Bass boats are one of the best fishing boats out there. They allow you the pleasure of spending some quality time at sea, along with catching a handful of sea creatures. They are uniquely designed to be the optimum boats for fishing.
Thus, if you’re planning to get into fishing using these supreme boats, then you might be wondering how safe these boats are. Can bass boats handle rough water?
Well, let’s be clear. No boat is designed precisely for rough waters. After all, which structure of wood and aluminum can be sufficient enough to defeat the sea as it roars? Different kinds of boats perform differently in rough waters.
You can consider it a continuum, where some boats rank better on their performance with rough waters and some rank low. On that continuum, bass boats appear to lie somewhere in the middle.
Are Bass Boats Safe for Rough Waters?
Ideally, you don’t want to be out in choppy waters with bass boats since they are most suitable for shallow waters. But, if rough waters happen to be your fate, then with some good experience and common sense, bass boats can take you back to the shore safely.
There is, of course, no one-for-all solution when it comes to the sea. Neither would I say that all hope is lost. What’s important to know, though, is that your experience of handling boats in rough water ensures your safety more than the boat’s design.
Through trial and error, you learn to handle your boat when the sea gets rough. Each boat has its unique hull that spears differently through the water. More so, every experience with choppy waters teaches you new things. Every experience enriches you.
Therefore, people who stay calm and courageous in the face of choppy waters and never forget their precautionary instructions are the ones with the richest experiential knowledge. They are also the ones who know their boat best!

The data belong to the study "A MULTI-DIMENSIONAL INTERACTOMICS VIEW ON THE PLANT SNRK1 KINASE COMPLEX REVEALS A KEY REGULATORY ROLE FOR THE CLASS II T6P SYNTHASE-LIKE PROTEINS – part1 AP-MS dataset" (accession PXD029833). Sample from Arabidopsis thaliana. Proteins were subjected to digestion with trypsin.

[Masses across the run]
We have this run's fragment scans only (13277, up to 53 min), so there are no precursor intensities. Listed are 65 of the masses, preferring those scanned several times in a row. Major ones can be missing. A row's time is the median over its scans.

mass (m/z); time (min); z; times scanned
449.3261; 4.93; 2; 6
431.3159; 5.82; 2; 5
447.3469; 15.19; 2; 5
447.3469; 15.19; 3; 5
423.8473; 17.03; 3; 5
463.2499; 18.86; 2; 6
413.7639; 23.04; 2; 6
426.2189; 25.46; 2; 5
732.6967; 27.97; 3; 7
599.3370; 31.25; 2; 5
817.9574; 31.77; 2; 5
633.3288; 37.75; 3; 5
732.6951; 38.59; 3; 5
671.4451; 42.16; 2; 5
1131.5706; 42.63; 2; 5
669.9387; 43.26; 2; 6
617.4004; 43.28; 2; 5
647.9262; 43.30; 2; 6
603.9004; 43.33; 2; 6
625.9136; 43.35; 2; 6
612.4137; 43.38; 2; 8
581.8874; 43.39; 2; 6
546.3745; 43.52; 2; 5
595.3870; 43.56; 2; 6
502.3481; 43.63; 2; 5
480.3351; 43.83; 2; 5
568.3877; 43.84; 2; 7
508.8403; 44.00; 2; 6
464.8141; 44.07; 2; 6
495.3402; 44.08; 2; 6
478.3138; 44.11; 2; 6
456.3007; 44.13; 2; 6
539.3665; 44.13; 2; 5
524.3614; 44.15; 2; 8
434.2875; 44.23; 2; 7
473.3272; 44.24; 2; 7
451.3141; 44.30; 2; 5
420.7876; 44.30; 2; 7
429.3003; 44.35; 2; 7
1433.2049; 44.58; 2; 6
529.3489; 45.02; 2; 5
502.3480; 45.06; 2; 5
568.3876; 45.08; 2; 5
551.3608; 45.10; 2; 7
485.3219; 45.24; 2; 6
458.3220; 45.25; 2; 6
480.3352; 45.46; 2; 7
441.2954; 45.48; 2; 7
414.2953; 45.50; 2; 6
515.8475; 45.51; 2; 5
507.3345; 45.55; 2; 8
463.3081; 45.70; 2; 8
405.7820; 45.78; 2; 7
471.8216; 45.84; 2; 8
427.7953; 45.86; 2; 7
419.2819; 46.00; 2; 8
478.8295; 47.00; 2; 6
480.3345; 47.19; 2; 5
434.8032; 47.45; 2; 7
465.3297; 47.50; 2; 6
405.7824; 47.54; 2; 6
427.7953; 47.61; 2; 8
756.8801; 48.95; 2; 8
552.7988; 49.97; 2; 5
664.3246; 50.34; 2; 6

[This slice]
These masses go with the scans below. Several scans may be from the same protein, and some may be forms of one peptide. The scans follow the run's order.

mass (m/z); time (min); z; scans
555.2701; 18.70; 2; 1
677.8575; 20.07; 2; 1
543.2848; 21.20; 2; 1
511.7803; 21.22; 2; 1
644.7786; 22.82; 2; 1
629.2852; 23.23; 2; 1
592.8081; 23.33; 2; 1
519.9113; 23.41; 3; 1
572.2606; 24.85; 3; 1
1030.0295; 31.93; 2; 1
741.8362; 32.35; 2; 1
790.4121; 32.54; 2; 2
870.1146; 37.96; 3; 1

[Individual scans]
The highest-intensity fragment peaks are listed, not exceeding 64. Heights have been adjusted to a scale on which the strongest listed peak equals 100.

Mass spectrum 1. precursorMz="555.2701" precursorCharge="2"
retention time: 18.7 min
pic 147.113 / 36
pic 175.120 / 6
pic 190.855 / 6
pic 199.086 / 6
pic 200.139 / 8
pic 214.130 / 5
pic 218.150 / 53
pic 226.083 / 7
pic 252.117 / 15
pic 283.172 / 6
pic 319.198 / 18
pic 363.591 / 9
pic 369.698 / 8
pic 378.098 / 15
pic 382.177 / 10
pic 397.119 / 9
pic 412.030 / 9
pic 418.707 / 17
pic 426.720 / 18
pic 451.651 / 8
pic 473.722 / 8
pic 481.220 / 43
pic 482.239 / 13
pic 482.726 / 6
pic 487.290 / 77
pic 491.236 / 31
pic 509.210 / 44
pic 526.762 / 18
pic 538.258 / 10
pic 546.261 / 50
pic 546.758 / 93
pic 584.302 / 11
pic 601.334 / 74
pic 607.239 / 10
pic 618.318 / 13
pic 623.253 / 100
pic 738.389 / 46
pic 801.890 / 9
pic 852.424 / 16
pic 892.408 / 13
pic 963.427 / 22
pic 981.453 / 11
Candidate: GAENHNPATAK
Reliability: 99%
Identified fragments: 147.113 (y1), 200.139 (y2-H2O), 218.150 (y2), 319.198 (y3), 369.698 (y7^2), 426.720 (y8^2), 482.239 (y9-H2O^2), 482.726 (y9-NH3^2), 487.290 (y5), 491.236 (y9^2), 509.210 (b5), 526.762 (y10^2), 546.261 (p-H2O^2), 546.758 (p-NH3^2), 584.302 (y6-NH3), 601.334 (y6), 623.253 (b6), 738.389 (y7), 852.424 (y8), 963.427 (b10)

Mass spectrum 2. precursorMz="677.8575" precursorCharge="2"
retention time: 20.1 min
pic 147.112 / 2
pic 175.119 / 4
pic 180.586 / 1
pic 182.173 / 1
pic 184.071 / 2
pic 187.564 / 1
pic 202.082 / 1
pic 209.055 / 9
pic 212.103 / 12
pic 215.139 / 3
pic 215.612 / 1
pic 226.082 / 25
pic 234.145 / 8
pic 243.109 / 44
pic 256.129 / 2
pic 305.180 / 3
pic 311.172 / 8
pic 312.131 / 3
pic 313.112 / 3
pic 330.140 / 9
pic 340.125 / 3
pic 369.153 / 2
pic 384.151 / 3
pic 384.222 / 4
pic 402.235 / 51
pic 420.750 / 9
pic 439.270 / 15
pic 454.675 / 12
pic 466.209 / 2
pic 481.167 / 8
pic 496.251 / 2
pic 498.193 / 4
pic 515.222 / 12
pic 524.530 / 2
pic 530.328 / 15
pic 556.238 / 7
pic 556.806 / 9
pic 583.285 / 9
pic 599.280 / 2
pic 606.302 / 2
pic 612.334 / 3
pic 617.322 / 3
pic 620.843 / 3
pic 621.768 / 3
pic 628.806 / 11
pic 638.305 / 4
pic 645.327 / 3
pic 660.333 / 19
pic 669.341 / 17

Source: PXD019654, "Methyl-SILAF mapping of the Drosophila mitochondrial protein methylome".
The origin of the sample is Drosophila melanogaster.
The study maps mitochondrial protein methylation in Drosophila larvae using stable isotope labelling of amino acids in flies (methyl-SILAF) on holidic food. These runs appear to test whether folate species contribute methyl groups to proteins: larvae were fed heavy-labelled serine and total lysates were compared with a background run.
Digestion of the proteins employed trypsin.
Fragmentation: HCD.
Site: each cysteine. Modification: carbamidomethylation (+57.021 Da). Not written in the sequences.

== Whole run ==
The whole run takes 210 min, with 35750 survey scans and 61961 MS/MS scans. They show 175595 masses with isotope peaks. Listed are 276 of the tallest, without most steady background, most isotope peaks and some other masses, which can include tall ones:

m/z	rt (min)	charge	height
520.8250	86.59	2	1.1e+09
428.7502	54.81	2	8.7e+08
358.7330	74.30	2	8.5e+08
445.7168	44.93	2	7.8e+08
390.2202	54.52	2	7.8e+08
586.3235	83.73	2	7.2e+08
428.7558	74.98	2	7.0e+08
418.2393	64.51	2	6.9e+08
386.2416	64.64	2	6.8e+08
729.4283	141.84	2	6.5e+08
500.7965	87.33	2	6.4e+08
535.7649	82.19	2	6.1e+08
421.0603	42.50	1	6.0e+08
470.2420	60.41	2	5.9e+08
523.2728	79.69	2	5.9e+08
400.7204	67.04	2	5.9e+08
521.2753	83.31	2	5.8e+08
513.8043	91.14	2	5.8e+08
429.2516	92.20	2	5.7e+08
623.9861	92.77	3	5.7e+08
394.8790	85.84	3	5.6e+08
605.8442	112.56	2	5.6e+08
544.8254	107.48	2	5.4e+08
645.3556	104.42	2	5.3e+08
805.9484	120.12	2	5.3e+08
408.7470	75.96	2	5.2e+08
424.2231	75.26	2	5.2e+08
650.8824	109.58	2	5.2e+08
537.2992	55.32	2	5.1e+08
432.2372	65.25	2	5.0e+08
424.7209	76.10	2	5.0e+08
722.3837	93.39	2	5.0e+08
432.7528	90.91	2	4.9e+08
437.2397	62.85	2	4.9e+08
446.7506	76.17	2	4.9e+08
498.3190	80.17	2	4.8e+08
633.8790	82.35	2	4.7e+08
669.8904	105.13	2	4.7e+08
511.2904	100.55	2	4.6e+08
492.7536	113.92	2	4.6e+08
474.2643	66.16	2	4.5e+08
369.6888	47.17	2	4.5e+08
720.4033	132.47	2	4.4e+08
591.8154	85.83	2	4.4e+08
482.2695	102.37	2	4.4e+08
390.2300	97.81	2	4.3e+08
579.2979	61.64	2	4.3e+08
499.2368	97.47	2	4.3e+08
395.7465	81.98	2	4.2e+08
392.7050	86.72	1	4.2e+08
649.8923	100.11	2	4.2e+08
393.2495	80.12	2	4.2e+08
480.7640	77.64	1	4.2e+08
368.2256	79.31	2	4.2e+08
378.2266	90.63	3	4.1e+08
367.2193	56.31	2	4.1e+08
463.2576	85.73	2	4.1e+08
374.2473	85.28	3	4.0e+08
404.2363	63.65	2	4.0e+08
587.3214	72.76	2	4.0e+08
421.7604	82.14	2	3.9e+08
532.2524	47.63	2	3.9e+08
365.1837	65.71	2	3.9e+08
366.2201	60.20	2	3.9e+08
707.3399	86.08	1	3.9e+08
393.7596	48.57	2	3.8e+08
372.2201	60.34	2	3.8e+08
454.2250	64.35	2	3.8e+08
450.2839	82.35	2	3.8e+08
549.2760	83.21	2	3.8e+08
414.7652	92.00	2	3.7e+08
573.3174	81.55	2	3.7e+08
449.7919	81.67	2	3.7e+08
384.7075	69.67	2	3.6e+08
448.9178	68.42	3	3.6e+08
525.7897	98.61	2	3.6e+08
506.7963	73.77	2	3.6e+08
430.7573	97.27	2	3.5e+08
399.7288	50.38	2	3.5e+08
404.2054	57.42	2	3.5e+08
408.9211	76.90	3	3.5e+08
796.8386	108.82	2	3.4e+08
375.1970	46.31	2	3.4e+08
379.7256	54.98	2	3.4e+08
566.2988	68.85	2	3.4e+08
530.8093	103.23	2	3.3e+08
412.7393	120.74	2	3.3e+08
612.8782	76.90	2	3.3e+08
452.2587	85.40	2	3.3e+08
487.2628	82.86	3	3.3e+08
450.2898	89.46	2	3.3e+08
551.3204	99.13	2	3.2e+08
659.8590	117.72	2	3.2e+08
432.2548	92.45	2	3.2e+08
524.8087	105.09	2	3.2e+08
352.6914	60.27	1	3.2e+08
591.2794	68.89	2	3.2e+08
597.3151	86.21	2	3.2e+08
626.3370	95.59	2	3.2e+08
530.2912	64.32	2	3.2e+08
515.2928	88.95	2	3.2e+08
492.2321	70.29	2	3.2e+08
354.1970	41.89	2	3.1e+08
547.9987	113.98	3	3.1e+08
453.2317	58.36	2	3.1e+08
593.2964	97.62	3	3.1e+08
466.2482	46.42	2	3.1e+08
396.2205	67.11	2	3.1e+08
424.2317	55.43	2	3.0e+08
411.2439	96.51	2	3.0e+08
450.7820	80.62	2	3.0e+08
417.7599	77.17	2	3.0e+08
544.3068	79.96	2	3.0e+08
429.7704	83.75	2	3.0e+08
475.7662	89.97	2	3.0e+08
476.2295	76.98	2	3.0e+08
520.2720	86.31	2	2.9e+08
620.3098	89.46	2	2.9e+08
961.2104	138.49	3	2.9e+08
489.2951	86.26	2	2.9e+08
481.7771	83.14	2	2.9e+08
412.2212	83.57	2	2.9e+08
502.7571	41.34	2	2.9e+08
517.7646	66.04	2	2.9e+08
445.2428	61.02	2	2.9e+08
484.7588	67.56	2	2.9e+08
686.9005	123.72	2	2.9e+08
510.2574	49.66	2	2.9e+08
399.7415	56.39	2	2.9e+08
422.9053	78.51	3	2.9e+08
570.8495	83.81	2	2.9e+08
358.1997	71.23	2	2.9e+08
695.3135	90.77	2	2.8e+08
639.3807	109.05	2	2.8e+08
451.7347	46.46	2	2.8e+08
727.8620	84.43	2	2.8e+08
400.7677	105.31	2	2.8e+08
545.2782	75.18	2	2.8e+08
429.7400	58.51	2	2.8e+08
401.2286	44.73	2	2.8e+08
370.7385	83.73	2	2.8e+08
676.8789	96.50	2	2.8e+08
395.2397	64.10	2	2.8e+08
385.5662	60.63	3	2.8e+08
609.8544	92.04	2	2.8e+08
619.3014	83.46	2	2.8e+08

Can Bass Boats Handle Rough Waters? Tips to be Safe
As you spend time on the sea and gain experience, it’s important and recommended to go ahead with some preliminary bass boat safety information in rough waters. I’ve learned these tips from experienced people, so take note of them carefully.
But before that, keep these things in mind:
- You would need to do a bit of testing. Not every tip works for every boat and every situation.
- Remember to pick the ones you feel are most appropriate and guide you quickly to safety.
Avoid When You Can
As starters or freshers, or even passionate people, we can sometimes let our fishing energy and water thrill take us in the wrong direction. If you know that a couple of hours or even minutes later, the waters are expected to turn nasty, turn around.
Do not let your emotions get the better of you. Avoid rough waters whenever you can.
Like I said earlier, none of these boats are crafted for you to enjoy rough waters. The most they can offer you is a predictable, safe landing if you decide to use common sense.
Thus, use your sound mind and choose safety over fun whenever danger rings.
Always Check the Forecast
Whenever you’re heading at sea, even if for a few hours, make sure to check the weather and marine forecast since the sea often takes no time to turn from pleasant to unpleasant. So, remember the odds and develop this wise habit.
Ensure Everything is Strapped
Hitting a wave at the wrong angle can have everything on your boat flying in various directions. If you’ve had a good day bass fishing, that’s the last thing you wanted.